John Gifford et al, Buildings of Scotland - Edinburgh, (1991) p220; Dictionary of Scottish Architects, www.scottisharchitects.org.uk (accessed 10.05.2007)

About Listed Buildings

Historic Environment Scotland is responsible for designating sites and places at the national level. These designations are Scheduled monuments, Listed buildings, Inventory of gardens and designed landscapes and Inventory of historic battlefields.

We make recommendations to the Scottish Government about historic marine protected areas, and the Scottish Ministers decide whether to designate.

Listing is the process that identifies, designates and provides statutory protection for buildings of special architectural or historic interest as set out in the Planning (Listed Buildings and Conservation Areas) (Scotland) Act 1997.

We list buildings which are found to be of special architectural or historic interest using the selection guidance published in Designation Policy and Selection Guidance (2019)

Listed building records provide an indication of the special architectural or historic interest of the listed building which has been identified by its statutory address. The description and additional information provided are supplementary and have no legal weight.

These records are not definitive historical accounts or a complete description of the building(s). If part of a building is not described it does not mean it is not listed. The format of the listed building record has changed over time. Earlier records may be brief and some information will not have been recorded.

The legal part of the listing is the address/name of site which is known as the statutory address. Other than the name or address of a listed building, further details are provided for information purposes only. Historic Environment Scotland does not accept any liability for any loss or damage suffered as a consequence of inaccuracies in the information provided. Addresses and building names may have changed since the date of listing. Even if a number or name is missing from a listing address it will still be listed. Listing covers both the exterior and the interior and any object or structure fixed to the building. Listing also applies to buildings or structures not physically attached but which are part of the curtilage (or land) of the listed building as long as they were erected before 1 July 1948.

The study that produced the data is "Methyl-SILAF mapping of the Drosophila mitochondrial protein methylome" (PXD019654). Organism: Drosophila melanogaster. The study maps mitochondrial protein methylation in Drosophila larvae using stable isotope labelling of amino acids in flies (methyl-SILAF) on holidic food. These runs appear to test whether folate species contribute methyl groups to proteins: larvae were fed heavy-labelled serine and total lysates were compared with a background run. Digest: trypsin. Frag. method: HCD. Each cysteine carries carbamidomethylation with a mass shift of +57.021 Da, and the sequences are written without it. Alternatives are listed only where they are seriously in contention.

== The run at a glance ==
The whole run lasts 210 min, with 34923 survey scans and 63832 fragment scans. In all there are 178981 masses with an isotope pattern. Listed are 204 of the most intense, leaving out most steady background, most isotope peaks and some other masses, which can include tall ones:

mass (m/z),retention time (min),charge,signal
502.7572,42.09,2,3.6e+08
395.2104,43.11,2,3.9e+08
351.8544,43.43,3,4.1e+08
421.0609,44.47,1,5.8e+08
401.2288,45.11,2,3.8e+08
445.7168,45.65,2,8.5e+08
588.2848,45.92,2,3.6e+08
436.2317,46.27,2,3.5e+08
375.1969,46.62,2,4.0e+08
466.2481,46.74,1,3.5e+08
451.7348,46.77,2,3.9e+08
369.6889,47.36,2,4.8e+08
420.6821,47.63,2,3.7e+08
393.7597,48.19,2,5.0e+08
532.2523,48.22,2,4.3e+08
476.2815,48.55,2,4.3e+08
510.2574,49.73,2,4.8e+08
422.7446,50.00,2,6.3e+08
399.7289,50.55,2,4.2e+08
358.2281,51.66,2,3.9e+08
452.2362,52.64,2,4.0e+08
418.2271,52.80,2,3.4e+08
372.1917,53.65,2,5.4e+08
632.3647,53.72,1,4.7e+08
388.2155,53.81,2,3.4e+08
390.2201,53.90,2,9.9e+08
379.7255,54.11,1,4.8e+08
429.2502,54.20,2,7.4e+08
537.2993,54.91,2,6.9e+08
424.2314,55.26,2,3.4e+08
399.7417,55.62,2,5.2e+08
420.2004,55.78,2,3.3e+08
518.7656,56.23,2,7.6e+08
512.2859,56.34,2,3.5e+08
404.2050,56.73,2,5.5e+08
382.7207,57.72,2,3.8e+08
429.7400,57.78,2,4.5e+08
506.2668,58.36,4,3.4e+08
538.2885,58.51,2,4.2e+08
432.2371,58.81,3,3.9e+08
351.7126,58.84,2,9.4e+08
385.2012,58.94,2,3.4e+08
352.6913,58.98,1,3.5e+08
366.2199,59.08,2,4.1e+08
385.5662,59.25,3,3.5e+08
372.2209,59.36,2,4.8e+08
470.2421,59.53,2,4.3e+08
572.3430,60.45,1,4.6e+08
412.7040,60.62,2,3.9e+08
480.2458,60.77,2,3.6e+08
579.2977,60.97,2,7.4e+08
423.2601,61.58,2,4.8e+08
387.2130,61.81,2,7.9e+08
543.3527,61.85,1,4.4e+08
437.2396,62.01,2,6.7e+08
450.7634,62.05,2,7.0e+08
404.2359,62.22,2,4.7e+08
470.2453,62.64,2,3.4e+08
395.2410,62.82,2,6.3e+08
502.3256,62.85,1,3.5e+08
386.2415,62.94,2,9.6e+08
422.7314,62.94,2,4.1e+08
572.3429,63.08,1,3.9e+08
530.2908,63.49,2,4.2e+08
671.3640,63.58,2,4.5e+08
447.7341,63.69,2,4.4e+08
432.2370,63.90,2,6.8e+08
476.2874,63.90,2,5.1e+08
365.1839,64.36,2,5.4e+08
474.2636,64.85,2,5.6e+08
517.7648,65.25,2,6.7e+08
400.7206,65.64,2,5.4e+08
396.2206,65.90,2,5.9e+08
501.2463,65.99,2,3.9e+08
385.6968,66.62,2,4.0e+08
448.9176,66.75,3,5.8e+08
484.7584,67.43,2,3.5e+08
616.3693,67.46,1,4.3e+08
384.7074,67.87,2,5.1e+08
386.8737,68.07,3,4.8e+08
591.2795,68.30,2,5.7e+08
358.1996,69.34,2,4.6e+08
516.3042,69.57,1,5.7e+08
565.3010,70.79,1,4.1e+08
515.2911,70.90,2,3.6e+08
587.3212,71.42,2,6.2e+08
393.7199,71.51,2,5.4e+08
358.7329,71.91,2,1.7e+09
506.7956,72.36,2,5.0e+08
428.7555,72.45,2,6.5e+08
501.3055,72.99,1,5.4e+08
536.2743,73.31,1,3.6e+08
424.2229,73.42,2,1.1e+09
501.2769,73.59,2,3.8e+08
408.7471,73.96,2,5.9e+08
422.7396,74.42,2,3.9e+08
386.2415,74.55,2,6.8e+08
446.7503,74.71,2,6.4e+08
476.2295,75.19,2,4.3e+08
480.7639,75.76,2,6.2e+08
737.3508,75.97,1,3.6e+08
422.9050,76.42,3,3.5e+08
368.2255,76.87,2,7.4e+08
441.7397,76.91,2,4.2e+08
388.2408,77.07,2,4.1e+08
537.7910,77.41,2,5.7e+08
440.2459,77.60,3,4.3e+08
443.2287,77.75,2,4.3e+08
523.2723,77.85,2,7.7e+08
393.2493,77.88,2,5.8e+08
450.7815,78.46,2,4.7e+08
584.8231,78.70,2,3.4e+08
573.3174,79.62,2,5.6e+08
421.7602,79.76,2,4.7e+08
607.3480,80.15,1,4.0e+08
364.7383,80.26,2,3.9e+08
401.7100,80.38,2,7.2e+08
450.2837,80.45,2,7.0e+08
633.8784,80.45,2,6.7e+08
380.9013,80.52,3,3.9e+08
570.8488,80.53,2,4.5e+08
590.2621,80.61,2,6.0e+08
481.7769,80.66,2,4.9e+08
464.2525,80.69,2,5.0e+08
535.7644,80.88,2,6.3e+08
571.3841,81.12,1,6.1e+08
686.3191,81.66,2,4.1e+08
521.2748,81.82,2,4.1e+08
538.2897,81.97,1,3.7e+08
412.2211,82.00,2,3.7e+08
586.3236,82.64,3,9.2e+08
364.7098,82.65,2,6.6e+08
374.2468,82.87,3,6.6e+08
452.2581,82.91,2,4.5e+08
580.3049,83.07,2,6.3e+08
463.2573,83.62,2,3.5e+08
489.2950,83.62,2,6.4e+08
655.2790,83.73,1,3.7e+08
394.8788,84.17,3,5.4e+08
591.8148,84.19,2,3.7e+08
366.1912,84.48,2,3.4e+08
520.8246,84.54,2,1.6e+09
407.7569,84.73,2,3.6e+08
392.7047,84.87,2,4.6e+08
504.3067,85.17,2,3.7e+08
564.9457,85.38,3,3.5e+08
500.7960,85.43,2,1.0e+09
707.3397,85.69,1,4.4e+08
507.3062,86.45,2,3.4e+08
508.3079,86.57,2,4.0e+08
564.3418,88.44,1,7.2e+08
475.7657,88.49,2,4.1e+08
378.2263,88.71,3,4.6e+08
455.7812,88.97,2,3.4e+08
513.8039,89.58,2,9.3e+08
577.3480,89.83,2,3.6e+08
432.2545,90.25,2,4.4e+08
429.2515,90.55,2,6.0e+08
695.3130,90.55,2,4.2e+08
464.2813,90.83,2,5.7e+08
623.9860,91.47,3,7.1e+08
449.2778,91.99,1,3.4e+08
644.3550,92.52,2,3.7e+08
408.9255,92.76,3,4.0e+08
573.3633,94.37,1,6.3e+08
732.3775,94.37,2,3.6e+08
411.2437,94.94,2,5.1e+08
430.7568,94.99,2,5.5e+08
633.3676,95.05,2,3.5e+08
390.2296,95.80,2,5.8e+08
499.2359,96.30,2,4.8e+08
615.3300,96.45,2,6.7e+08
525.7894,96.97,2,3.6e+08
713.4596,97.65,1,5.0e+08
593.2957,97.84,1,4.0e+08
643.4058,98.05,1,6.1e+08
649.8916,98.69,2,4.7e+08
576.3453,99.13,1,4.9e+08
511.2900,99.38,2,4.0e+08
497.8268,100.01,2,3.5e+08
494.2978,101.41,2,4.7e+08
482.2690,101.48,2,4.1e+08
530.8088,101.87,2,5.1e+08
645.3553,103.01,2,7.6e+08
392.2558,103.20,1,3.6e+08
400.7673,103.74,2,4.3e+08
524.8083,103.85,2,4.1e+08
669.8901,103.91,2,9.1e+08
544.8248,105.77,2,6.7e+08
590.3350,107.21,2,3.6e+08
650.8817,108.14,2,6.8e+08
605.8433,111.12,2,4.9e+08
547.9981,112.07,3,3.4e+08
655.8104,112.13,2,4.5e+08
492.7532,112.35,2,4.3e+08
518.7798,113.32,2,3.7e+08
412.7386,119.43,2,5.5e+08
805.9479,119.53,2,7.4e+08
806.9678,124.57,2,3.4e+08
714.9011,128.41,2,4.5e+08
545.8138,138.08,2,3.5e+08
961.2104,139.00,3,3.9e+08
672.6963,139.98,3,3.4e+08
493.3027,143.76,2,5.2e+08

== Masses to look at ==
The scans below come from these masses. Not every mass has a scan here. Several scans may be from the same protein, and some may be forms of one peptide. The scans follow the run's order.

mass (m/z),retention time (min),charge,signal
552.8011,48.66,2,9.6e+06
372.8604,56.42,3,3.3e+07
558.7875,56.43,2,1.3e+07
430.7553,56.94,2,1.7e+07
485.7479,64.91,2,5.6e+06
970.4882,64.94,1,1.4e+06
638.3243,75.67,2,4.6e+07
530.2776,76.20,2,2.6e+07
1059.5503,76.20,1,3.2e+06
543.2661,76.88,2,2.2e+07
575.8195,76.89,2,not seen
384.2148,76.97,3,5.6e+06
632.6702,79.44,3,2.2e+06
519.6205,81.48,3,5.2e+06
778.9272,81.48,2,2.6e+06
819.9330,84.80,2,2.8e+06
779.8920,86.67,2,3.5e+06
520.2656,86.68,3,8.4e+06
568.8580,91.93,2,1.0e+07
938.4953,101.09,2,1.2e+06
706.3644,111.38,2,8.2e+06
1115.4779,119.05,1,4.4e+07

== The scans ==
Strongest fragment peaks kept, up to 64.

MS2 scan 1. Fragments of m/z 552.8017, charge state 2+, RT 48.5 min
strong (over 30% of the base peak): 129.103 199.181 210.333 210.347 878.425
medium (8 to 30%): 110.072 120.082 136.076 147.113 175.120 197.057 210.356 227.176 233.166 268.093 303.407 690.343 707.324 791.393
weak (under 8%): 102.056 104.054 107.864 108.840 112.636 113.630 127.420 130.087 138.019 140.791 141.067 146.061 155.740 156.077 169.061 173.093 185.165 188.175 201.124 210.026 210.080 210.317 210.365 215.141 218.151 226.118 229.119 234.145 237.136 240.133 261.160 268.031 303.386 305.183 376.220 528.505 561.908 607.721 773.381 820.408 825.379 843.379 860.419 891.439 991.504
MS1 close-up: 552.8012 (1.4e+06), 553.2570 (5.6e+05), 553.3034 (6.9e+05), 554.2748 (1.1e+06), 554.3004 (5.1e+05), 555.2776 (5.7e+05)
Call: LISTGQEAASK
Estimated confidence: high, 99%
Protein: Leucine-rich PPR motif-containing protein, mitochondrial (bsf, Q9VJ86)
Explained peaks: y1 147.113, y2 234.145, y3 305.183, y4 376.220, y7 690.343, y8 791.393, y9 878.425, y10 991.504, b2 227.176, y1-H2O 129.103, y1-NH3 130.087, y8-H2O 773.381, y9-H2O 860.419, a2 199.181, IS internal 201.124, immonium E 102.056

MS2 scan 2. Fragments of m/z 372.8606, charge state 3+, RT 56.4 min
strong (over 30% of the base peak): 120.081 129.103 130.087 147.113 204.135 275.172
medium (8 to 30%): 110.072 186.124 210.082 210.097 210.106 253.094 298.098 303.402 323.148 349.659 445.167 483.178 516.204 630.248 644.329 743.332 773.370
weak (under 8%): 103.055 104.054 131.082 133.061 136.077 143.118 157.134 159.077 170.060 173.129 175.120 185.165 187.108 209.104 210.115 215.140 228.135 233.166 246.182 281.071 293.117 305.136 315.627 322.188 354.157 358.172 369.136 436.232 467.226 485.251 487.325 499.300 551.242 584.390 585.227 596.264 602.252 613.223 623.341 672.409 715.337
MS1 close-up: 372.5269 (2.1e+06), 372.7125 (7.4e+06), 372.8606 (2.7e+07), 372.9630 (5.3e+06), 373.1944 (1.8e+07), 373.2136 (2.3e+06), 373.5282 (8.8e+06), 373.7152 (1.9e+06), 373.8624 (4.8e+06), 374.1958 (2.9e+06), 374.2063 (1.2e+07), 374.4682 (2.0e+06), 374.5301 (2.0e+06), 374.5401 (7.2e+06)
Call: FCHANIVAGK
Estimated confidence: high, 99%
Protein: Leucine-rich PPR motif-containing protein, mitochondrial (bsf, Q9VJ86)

While Historic Environment Scotland is responsible for designating listed buildings, the planning authority is responsible for determining what is covered by the listing, including what is listed through curtilage. However, for listed buildings designated or for listings amended from 1 October 2015, legal exclusions to the listing may apply.

If part of a building is not listed, it will say that it is excluded in the statutory address and in the statement of special interest in the listed building record. The statement will use the word 'excluding' and quote the relevant section of the 1997 Act. Some earlier listed building records may use the word 'excluding', but if the Act is not quoted, the record has not been revised to reflect subsequent legislation.

Listed building consent is required for changes to a listed building which affect its character as a building of special architectural or historic interest. The relevant planning authority is the point of contact for applications for listed building consent.

Find out more about listing and our other designations at www.historicenvironment.scot/advice-and-support. You can contact us on 0131 668 8914 or at designations@hes.scot.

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Printed: 08/12/2021 23:05